How Zimbabwe rounded on Mugabe, Africa’s oldest dictator
Now that he’s been replaced with Mnangagwa, the big question is: will anything change?
Zimbabwe’s then president, Robert Mugabe, and his wife, Grace. Photograph: Tsvangirayi Mukwazhi/File/AP Photo
It was not until the military openly supported nationwide anti-Mugabe street protests that Zimbabweans began to really believe their president’s final days in office had come.
For many citizens of the southern African country, November 18th was the first time in nearly four decades that they could publicly vent their considerable frustrations with Robert Mugabe without fear of violent reprisals from security forces.
The marches, which were organised by Zimbabwe’s military veterans’ association, came three days after the army had placed the then president and his unpopular wife, Grace, under house arrest, and taken control of strategic government buildings in the capital, Harare.
Up to that point, negotiations between the generals and the man who led the fight to free his country from colonial rule had yielded little progress towards securing the 93-year-old’s resignation.
However, the scenes on the streets of Harare that Saturday turned out to be unprecedented in both the manner in which they played out and their consequences.
Tens of thousands of people converged on the city centre to call for an end to Mugabe’s rule. Where once the security forces would have dealt mercilessly with these protesters, this time they marched side by side with them towards the veteran president’s private residence, where he was being held.
Although the crowed was turned back at the last minute, the message the army wanted to deliver to Mugabe was clear: stand down or we will let ordinary Zimbabweans decide your fate.
Less than four days later, on November 21st, facing impeachment by his former comrades in the ruling Zanu-PF party and with more protests in the pipeline, Mugabe reluctantly relinquished power.
Yet in the months leading up to the military takeover it seemed as if he and his allies – the Generation 40 faction in Zanu-PF that had coalesced around Grace Mugabe and her political ambitions – appeared to be in total control.
Mugabe had fired his wife’s main political rival, vice-president Emmerson Mnangagwa, and many of Mnangagwa’s supporters from government in October and early November. The man nicknamed “the Crocodile” due to his ruthless nature fled the country, citing fears for his safety.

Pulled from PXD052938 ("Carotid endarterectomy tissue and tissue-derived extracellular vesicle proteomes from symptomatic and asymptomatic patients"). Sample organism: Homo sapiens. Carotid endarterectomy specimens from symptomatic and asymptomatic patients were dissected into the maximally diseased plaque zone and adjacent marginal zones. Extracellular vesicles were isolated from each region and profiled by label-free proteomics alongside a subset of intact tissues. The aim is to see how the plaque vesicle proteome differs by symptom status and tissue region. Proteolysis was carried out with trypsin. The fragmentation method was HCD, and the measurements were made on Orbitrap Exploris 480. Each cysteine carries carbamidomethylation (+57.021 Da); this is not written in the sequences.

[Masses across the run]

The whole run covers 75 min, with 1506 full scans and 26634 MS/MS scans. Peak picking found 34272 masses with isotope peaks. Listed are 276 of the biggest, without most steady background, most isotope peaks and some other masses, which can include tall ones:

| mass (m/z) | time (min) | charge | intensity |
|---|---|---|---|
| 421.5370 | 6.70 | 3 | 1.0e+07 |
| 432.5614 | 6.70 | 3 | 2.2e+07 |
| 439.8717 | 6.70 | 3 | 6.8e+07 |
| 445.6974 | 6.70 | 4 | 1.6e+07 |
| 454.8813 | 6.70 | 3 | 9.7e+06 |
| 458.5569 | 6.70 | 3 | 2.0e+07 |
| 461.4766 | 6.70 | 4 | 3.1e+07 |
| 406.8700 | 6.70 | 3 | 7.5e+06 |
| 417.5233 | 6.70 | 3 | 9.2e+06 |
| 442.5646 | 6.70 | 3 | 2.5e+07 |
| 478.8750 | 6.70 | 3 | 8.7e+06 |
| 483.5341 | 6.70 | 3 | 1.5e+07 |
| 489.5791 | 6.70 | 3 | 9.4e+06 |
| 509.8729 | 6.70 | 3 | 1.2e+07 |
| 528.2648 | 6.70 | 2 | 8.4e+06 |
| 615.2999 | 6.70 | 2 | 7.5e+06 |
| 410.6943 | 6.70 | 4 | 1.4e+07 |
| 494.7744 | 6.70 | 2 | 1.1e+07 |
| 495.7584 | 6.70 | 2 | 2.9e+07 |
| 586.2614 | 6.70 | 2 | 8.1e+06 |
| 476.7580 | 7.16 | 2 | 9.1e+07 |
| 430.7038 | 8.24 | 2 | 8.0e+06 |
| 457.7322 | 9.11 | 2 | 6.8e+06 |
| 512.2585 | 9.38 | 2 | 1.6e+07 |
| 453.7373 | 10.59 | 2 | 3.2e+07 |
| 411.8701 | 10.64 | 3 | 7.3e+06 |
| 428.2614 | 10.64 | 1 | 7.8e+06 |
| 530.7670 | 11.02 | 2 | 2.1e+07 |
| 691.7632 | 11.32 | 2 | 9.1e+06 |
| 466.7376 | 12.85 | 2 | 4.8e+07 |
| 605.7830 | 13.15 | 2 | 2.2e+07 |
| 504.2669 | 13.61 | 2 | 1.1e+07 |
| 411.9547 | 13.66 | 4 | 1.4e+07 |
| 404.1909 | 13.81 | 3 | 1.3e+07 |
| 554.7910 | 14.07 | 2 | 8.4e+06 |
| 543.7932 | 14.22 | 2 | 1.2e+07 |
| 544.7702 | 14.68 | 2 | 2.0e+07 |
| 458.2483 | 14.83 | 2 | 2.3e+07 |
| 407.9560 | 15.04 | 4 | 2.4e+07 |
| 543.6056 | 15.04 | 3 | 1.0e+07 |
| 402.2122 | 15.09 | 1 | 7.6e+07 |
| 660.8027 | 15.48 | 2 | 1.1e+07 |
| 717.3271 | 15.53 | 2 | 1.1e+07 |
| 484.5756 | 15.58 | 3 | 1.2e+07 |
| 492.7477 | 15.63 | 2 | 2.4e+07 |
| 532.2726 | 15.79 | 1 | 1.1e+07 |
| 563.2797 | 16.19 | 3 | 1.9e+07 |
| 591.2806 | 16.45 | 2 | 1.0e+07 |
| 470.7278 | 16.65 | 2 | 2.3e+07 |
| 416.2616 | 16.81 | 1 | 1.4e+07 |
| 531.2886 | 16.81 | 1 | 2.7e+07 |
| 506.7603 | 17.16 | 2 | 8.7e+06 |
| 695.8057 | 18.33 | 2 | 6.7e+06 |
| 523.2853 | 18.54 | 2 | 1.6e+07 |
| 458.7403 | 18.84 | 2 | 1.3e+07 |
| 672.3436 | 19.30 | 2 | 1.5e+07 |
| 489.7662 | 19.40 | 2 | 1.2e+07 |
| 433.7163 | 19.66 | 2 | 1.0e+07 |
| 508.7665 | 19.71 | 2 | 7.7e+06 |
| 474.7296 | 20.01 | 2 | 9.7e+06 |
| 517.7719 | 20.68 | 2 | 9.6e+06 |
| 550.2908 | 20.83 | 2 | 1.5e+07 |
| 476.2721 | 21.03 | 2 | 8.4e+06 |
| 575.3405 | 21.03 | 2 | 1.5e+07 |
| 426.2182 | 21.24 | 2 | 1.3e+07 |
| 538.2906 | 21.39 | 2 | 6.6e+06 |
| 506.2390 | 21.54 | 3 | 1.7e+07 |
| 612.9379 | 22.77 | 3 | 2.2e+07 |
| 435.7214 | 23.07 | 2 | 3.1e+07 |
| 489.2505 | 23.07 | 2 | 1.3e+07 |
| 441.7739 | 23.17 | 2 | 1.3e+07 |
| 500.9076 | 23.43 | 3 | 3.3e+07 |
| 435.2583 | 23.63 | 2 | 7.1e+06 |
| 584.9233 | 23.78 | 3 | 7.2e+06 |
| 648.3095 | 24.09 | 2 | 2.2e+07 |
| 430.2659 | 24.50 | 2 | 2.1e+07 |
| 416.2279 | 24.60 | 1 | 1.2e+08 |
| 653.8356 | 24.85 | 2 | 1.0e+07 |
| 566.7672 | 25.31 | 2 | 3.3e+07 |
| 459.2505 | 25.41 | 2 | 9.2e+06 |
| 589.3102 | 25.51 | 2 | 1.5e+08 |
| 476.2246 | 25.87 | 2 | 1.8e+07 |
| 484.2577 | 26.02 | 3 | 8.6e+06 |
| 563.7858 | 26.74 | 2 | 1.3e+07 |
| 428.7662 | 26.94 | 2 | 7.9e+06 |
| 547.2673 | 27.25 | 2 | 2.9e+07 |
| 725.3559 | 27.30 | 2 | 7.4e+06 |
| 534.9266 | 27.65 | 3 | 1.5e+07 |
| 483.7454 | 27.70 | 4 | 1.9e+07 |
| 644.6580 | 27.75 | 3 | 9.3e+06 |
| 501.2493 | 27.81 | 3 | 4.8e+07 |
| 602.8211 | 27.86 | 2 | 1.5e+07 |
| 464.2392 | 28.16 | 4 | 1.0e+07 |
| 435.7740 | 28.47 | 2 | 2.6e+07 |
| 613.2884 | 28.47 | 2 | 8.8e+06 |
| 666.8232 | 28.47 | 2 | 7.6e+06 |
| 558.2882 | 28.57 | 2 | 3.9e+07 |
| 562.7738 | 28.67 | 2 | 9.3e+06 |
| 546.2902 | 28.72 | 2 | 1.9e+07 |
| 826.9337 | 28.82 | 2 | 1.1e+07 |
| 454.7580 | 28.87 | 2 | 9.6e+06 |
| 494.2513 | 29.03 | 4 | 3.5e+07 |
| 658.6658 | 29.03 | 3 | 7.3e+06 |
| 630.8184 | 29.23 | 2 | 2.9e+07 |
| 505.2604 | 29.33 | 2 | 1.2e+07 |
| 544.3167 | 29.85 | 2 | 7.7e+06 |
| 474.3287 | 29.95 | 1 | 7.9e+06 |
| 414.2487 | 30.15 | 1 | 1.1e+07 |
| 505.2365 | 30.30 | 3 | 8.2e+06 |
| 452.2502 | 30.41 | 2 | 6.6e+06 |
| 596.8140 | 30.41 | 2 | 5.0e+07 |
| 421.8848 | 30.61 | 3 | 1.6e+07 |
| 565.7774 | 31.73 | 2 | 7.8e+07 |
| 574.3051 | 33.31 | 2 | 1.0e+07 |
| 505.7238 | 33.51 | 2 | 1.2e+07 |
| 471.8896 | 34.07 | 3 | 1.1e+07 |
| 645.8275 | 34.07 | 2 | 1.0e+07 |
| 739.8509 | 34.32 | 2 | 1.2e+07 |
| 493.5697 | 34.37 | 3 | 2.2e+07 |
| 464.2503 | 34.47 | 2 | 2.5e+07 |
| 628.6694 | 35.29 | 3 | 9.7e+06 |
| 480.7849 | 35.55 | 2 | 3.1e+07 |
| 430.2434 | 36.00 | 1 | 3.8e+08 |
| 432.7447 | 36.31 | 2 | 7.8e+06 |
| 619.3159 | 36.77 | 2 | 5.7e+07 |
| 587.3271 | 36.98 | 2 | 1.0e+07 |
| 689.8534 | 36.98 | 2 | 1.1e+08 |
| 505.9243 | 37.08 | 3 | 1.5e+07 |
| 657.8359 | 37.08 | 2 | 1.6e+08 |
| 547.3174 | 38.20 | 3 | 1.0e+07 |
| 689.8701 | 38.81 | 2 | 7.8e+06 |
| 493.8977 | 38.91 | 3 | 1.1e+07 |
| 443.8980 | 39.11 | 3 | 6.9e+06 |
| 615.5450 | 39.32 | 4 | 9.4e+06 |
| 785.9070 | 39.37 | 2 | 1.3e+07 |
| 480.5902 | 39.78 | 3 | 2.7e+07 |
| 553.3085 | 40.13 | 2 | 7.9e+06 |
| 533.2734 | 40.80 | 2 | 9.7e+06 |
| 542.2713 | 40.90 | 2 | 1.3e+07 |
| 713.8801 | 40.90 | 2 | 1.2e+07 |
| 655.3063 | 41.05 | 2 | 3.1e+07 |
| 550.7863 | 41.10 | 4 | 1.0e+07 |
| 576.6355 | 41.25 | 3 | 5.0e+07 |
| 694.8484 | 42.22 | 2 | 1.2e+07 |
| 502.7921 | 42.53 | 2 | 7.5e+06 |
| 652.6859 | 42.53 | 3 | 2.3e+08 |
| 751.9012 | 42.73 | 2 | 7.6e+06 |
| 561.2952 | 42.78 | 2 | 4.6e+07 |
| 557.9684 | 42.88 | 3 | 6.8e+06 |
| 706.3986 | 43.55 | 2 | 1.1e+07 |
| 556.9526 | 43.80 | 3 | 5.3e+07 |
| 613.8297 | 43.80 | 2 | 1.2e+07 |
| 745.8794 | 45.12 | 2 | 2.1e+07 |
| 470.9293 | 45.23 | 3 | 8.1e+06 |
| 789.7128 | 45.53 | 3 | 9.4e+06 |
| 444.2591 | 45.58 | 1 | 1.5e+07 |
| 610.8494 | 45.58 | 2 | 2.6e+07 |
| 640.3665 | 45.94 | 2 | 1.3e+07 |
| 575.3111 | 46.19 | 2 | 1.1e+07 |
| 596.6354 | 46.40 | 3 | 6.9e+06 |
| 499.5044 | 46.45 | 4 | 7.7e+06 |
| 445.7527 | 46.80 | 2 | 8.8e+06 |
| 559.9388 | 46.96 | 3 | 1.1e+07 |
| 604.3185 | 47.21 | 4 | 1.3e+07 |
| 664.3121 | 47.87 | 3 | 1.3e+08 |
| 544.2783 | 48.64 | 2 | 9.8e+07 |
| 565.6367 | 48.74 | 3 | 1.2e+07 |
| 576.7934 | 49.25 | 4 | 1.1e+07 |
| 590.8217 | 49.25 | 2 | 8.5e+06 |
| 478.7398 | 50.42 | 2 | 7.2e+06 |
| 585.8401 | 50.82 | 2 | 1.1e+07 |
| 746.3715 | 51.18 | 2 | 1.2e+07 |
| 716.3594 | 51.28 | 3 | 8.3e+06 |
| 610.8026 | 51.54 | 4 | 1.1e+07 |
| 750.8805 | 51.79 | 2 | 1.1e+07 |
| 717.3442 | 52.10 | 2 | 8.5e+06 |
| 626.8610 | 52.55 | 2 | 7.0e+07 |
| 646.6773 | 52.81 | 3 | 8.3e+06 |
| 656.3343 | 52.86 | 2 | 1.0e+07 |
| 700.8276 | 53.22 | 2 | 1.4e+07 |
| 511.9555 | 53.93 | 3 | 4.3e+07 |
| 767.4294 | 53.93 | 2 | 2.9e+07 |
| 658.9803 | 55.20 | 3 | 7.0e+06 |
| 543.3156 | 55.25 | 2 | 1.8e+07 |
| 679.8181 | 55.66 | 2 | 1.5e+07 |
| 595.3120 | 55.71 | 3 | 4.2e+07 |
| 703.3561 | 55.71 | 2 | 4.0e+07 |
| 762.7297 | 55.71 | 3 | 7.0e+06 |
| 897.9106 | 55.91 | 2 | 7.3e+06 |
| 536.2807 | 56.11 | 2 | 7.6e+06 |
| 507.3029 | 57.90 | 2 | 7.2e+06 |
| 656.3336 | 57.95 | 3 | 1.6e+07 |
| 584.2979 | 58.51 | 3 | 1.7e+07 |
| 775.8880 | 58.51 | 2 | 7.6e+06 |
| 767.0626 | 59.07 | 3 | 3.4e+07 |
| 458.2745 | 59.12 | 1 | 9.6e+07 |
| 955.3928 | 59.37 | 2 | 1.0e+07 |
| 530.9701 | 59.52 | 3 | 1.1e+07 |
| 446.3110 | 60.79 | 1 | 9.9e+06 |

Talking up Grace
Famously reticent about tackling the succession battle raging in Zanu-PF, Mugabe over the course of the year began to reveal his hand. In public addresses he began to laud his wife’s loyalty and capabilities, while at the same time undermining Mnangagwa’s.
Grace Mugabe was expected in December to fill Mnangagwa’s vacated deputy president role at party and governmental level, which would have positioned her perfectly to succeed him.
In the 37 years that had passed since he first came to power, Mugabe had only really come close to being ousted once: during the disputed 2008 presidential election. So what went wrong for Africa’s oldest dictator?
Almost certainly it was the prospect of a Mugabe family dynasty taking root that prompted his former comrades to act against him.
By choosing his wife as his heir over Mnangagwa, he had betrayed the revolutionary comrades who propelled him to power in 1980 and then helped him fortify his grip on it for decades.
Without one of their own at the helm of government, the military men would become vulnerable to prosecution for the widespread human rights abuses they committed at Mugabe’s behest.
This, more than the economic crisis that is gripping the country, encouraged the army generals to act against him.
Gen Constantine Chiwenga, Zimbabwe’s army chief, who initiated the military takeover, warned Mugabe as much in the days before the army’s intervention, which led to Mnangagwa’s rise to power.
“We must remind those behind the current treacherous shenanigans that when it comes to matters of protecting our revolution, the military will not hesitate to step in,” he said.
Mnangagwa’s first test
Now Zimbabwe’s new president has returned the favour. In December Mnangagwa filled his first cabinet with a number of the military men who removed Mugabe from power.
Although Zimbabweans are unsurprisingly basking in Mugabe’s unexpected demise, the question they need answered is: have they just swapped one dictator for another?
Zimbabweans will not have to wait long to get the answer to this, as Mnangagwa’s approach to a general election next year will reveal a lot.
The manner of Mugabe’s demise will have also been noted with interest by South Africa’s beleaguered president, Jacob Zuma, another unpopular leader who continues to outstay his welcome.
Although Zuma stepped down as leader of the ruling African National Congress during its elective conference in December, his term as the nation’s president does not end until 2019, and he seems intent on seeing it through.
Zuma is deeply disliked by much of South Africa’s electorate, who see him as corrupt. Consequently, if he is allowed to finish his second term, his presence could adversely affect the ANC’s general election chances in 2019.
As a result he too may be forced out of office in a bid by the ANC to win back the traditional voters who have abandoned the party because of the high levels of government corruption under his leadership.